God forbid Vree approach Benedict XVI's articulate and nuanced discussion of the role of the Church in political life in Deus Caritas Est with the same attitude as he does Weigel.

I suspect that if Weigel and Vree got together over a beer at the next "Theology On Tap," they would have much to discuss and might even find themselves agreeing on those things that matter most (excluding Vree's curious preoccupation with Israel and animosity towards "neocons").

I also think that underneath Vree's vituperation there are raised pertinent questions about a neoconservative support for President Bush, and what is intended by the Bush administration's campaign to spread "freedom" across the globe. By all means, these are issues worth talking about.

But it is precisely the manner in which Vree raises these questions -- couched in satire, snide remarks, and dripping condescension, especially toward one's fellow Catholics who strive to be orthodox and who would probably be in substantial agreement with him on many issues -- that present a severe impediment to a serious discussion ever getting off the ground.

I am sure Weigel isn't alone here in protesting that his remarks have been unfairly presented (the December 2004 letters section also contains a letter from Avery Cardinal Dulles, disturbed over Vree's presentation of his remarks at a National Catholic Prayer Breakfast ("neoconservative front group," in Vree's words).

[Note: Since the link to Dulles' address was kindly provided by a commentator, I have expanded the following remarks on the Vree/Dulles dispute - CB 2/12/06]:

In the letters section, Dale Vree fiercely chastises Cardinal Dulles for kowtowing to the neocons:

You gave your speech to a bunch of neoconservative war hawks and Republican faithful. President Bush has repeatedly said he wants to spread freedom all over the world. He does not say “authentic” freedom. When America invaded Afghanistan and toppled its government, one of the first freedoms given to women was the right to abort. We deprived many Afghan women of their “authentic” freedom, and gave them American-style freedom. If the same happens throughout the Muslim world, “authentic” freedom will diminish and the Muslim world will “gravitate toward hedonism and moral chaos,” which is what you say is happening in America. . . . You had a great opportunity in your speech to speak as a prophet, to point out that in key areas there’s more “authentic” freedom in the Muslim countries than there is in America, and that maybe America shouldn’t try to remake the Muslim countries in America’s image. It’s a shame you failed to do so.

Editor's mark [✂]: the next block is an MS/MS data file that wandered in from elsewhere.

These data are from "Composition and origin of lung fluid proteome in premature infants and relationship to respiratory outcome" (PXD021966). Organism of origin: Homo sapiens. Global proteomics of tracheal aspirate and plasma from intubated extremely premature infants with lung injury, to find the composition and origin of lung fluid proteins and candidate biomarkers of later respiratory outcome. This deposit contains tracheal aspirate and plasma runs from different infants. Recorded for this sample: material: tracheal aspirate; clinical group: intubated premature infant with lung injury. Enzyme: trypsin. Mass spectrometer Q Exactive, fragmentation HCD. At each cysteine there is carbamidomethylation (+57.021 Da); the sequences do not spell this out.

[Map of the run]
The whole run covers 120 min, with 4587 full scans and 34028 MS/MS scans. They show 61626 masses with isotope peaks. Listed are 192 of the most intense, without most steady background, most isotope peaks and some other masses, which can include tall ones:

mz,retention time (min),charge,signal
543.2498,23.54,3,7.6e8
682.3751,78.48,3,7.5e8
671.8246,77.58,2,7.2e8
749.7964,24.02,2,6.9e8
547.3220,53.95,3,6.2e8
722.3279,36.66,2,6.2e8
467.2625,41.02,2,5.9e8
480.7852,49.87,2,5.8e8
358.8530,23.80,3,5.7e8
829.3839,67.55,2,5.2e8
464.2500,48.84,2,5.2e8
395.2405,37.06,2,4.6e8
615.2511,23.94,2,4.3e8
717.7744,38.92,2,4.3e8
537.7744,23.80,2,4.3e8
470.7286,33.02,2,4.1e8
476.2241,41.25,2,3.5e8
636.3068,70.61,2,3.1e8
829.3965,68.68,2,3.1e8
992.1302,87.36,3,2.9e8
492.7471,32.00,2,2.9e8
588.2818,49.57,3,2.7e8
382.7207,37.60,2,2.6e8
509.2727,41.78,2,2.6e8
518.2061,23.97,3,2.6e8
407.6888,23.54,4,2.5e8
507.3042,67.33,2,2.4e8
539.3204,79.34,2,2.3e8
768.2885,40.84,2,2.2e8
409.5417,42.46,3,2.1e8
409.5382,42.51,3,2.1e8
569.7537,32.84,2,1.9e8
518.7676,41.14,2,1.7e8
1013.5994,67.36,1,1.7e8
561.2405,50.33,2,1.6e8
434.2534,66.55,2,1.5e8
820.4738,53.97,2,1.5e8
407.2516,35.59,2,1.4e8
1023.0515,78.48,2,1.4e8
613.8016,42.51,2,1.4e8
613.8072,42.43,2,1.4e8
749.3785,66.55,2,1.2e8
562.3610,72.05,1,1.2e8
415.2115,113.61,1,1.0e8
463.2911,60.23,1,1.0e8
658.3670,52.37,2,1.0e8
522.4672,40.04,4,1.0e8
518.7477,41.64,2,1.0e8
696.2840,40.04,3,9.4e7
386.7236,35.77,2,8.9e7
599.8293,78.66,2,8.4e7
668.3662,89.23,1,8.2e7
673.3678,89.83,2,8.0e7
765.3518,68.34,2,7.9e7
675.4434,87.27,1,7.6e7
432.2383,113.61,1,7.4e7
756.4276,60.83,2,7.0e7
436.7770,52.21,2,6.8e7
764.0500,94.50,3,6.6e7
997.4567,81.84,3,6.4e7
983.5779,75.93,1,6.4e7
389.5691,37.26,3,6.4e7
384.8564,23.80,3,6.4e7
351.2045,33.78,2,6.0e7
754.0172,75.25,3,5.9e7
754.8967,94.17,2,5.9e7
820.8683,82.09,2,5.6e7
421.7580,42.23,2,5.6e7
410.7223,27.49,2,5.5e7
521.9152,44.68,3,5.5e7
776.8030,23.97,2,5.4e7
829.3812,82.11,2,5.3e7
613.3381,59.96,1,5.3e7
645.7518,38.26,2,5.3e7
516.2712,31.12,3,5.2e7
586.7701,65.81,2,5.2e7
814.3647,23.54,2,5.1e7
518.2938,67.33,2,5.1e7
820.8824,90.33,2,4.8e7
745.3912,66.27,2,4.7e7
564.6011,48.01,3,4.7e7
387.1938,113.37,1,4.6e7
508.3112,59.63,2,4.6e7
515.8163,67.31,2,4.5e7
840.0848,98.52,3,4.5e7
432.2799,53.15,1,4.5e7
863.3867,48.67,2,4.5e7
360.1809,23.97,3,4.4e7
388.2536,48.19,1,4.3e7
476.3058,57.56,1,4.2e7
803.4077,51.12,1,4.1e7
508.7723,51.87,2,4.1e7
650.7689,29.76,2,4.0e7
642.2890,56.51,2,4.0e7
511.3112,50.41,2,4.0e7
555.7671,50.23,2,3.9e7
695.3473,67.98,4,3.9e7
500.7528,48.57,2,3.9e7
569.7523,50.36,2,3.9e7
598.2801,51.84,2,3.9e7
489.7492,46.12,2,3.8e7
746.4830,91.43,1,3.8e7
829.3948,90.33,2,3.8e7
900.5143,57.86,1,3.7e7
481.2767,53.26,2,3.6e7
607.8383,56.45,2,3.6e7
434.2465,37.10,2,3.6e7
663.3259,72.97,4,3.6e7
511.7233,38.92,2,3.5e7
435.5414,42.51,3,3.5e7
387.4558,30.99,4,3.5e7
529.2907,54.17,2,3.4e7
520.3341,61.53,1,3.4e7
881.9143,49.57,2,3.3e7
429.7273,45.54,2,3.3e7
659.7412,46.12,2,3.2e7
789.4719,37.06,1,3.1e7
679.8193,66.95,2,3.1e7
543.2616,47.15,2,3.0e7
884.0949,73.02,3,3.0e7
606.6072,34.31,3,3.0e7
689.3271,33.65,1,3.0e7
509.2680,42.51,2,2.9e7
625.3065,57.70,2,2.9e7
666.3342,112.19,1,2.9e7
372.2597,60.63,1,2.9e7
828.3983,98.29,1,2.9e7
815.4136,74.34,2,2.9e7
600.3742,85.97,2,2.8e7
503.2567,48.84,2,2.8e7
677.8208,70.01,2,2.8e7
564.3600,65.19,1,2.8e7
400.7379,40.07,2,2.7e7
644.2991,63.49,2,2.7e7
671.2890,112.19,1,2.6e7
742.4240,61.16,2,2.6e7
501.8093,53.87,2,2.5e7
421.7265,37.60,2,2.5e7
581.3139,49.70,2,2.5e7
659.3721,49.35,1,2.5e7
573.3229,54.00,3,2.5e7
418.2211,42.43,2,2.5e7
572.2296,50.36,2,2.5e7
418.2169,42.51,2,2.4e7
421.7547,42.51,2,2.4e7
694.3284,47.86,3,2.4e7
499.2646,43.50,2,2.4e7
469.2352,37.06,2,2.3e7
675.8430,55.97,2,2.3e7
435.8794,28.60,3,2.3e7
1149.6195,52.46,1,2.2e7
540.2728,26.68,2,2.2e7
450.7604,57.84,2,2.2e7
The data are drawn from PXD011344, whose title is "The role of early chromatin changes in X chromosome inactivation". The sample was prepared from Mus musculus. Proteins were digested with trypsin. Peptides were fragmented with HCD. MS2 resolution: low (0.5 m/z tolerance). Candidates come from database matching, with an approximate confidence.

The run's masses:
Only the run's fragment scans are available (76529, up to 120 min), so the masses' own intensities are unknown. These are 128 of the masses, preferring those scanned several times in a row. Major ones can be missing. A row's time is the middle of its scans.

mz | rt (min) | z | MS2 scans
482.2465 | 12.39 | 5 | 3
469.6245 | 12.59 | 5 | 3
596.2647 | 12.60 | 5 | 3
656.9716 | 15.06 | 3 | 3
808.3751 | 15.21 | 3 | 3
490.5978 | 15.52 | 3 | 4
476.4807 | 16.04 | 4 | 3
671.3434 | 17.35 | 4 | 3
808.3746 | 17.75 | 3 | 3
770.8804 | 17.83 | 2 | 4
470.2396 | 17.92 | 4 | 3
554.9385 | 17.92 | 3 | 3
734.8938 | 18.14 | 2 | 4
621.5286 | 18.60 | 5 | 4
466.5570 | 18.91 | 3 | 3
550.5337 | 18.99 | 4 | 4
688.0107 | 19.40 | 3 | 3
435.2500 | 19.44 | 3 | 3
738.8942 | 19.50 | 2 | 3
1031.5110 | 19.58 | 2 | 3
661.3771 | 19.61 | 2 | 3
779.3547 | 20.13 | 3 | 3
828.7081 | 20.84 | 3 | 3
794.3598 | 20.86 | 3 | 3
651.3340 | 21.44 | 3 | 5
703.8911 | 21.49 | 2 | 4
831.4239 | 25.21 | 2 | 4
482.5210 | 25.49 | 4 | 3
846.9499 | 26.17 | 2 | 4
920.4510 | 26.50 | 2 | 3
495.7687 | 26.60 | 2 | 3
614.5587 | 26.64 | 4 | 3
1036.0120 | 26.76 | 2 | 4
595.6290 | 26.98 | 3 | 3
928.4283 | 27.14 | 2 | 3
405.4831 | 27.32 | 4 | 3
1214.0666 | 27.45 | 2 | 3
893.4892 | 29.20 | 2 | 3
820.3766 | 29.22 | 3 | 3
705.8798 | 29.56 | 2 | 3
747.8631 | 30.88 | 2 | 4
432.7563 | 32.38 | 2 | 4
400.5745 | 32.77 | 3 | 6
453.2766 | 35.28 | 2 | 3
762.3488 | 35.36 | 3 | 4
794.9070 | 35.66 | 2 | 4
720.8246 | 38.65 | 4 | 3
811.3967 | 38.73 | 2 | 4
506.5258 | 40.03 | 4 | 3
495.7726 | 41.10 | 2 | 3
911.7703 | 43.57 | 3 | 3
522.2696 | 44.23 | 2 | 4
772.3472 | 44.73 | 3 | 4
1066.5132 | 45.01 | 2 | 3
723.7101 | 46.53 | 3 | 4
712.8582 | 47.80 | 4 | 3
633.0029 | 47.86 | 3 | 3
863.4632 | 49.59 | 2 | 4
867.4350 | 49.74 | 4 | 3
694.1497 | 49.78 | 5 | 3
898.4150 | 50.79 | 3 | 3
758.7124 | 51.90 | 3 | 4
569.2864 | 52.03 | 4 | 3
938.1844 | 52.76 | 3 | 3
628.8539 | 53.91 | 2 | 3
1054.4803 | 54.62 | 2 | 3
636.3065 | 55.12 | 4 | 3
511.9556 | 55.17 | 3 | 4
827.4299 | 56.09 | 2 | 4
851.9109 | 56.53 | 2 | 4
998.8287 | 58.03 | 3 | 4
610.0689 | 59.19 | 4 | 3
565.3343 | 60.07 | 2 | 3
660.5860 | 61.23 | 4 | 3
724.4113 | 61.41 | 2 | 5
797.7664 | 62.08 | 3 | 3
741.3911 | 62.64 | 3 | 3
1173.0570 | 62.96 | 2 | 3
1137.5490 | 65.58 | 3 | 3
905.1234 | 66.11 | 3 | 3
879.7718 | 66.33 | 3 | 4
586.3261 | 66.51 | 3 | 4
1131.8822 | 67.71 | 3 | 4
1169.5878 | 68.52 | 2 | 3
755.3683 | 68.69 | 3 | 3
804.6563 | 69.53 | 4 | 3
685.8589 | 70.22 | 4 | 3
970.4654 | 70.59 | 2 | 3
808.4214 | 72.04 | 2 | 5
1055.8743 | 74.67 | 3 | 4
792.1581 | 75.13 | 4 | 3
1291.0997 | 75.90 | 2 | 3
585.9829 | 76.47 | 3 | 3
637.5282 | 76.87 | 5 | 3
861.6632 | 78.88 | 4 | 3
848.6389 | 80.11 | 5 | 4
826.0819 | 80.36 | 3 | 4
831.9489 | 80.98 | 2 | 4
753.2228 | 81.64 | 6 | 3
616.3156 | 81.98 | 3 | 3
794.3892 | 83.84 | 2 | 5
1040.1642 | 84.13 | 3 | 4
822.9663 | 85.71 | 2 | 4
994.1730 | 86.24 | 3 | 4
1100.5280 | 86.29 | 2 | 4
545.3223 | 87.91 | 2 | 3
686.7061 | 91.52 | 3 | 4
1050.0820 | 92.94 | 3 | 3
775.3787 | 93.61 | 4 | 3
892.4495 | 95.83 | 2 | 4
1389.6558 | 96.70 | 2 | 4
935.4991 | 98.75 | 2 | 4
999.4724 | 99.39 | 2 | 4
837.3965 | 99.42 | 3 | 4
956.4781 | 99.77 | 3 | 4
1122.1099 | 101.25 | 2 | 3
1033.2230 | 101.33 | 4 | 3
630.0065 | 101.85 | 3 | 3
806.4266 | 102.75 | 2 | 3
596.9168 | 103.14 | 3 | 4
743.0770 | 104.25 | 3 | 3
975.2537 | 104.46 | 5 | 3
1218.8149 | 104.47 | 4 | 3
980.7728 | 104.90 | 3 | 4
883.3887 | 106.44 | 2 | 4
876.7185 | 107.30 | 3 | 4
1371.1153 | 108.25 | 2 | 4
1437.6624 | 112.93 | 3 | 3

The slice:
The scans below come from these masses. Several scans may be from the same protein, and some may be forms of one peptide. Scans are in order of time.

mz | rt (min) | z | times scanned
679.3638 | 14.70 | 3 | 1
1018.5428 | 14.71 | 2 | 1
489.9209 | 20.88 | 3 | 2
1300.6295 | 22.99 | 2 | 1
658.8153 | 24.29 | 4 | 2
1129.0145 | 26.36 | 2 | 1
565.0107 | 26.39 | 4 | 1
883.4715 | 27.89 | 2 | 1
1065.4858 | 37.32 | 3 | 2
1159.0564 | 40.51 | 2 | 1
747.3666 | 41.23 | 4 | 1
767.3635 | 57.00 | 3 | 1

One problem as I see it, is that Vree reads both Weigel and Dulles through the lens of his criticism of the neocons and the war in Iraq. For example, in his book review of Cube and the Cathedral, he remarks regarding Weigel's praise of "the Slavic view of history":
"Why is Weigel so hot for the Slavic part? We'd guess because certain of those countries sent troops to Iraq."
I have yet to read Weigel's book myself, but as I recall his basic argument was expanded from the article Europe's Problem - And Ours (First Things 140 February 2004), in which he clearly explains that "the slavic view of history" is
. . . the conviction that the deepest currents of history are spiritual and cultural, rather than political and economic. In this way of thinking, history is not simply the by-product of the contest for power in the world—although power certainly plays an important role in it. And neither is history the exhaust fumes produced by the means of production. Rather, history is driven, over the long haul, by culture—by what men and women honor, cherish, and worship; by what societies deem to be true and good, and by the expressions they give to those convictions in language, literature, and the arts; by what individuals and societies are willing to stake their lives on.
Careful reading on Vree's part?

Returning to Cardinal Dulles, here is the Cardinal expressing his subservience to "neocon warhawks and the Republican faithful":

Our nation, to its credit, has helped to overthrow tyrannous regimes abroad. But it seems unable to create anything more than a moral vacuum, which is hastily filled by the demons of fraud, drugs, and violence. In post-Communist and post-Taliban societies too many citizens begin to hanker for a return of the ousted rulers, who provided a least a minimum of order and security.

The basic error, I suggest, is the practice of defining freedom in terms of its negative pole alone. To be free from coercion would be pointless unless we were free for something. Every choice requires that the will be actuated by an object that is, or appears to be, good. As rational beings we are required to discern what is truly and abidingly good. Positively defined, freedom is the quality of choices that are made responsibly with a view to goodness and truth. . . .

Nothing is so liberating as the love of God. Most human beings, driven as they are by the attractions of ease and comfort, can easily be manipulated by threats and by torture. But the martyrs, with their hearts set on God alone, are able to stand up against every human adversary. Except for Christ, the saints are the freest persons on earth.

A missed opportunity to "speak as a prophet"? -- Vree's take on Dulles is titled "Can You Be Two-Thirds Free & One-Third Slave?" (New Oxford Review Sept. 2004); the original text of Dulles' inaugural prayer breakfast address is available here. Does Vree offer a fair evaluation? Judge for yourself.

Perhaps Vree's "faithful pit bull" approach has its place -- but sometimes I think he just needs a muzzle.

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* I have more affectionate titles for The Pertinacious Papist as he is my father, but online I respectfully defer to his academic office. =)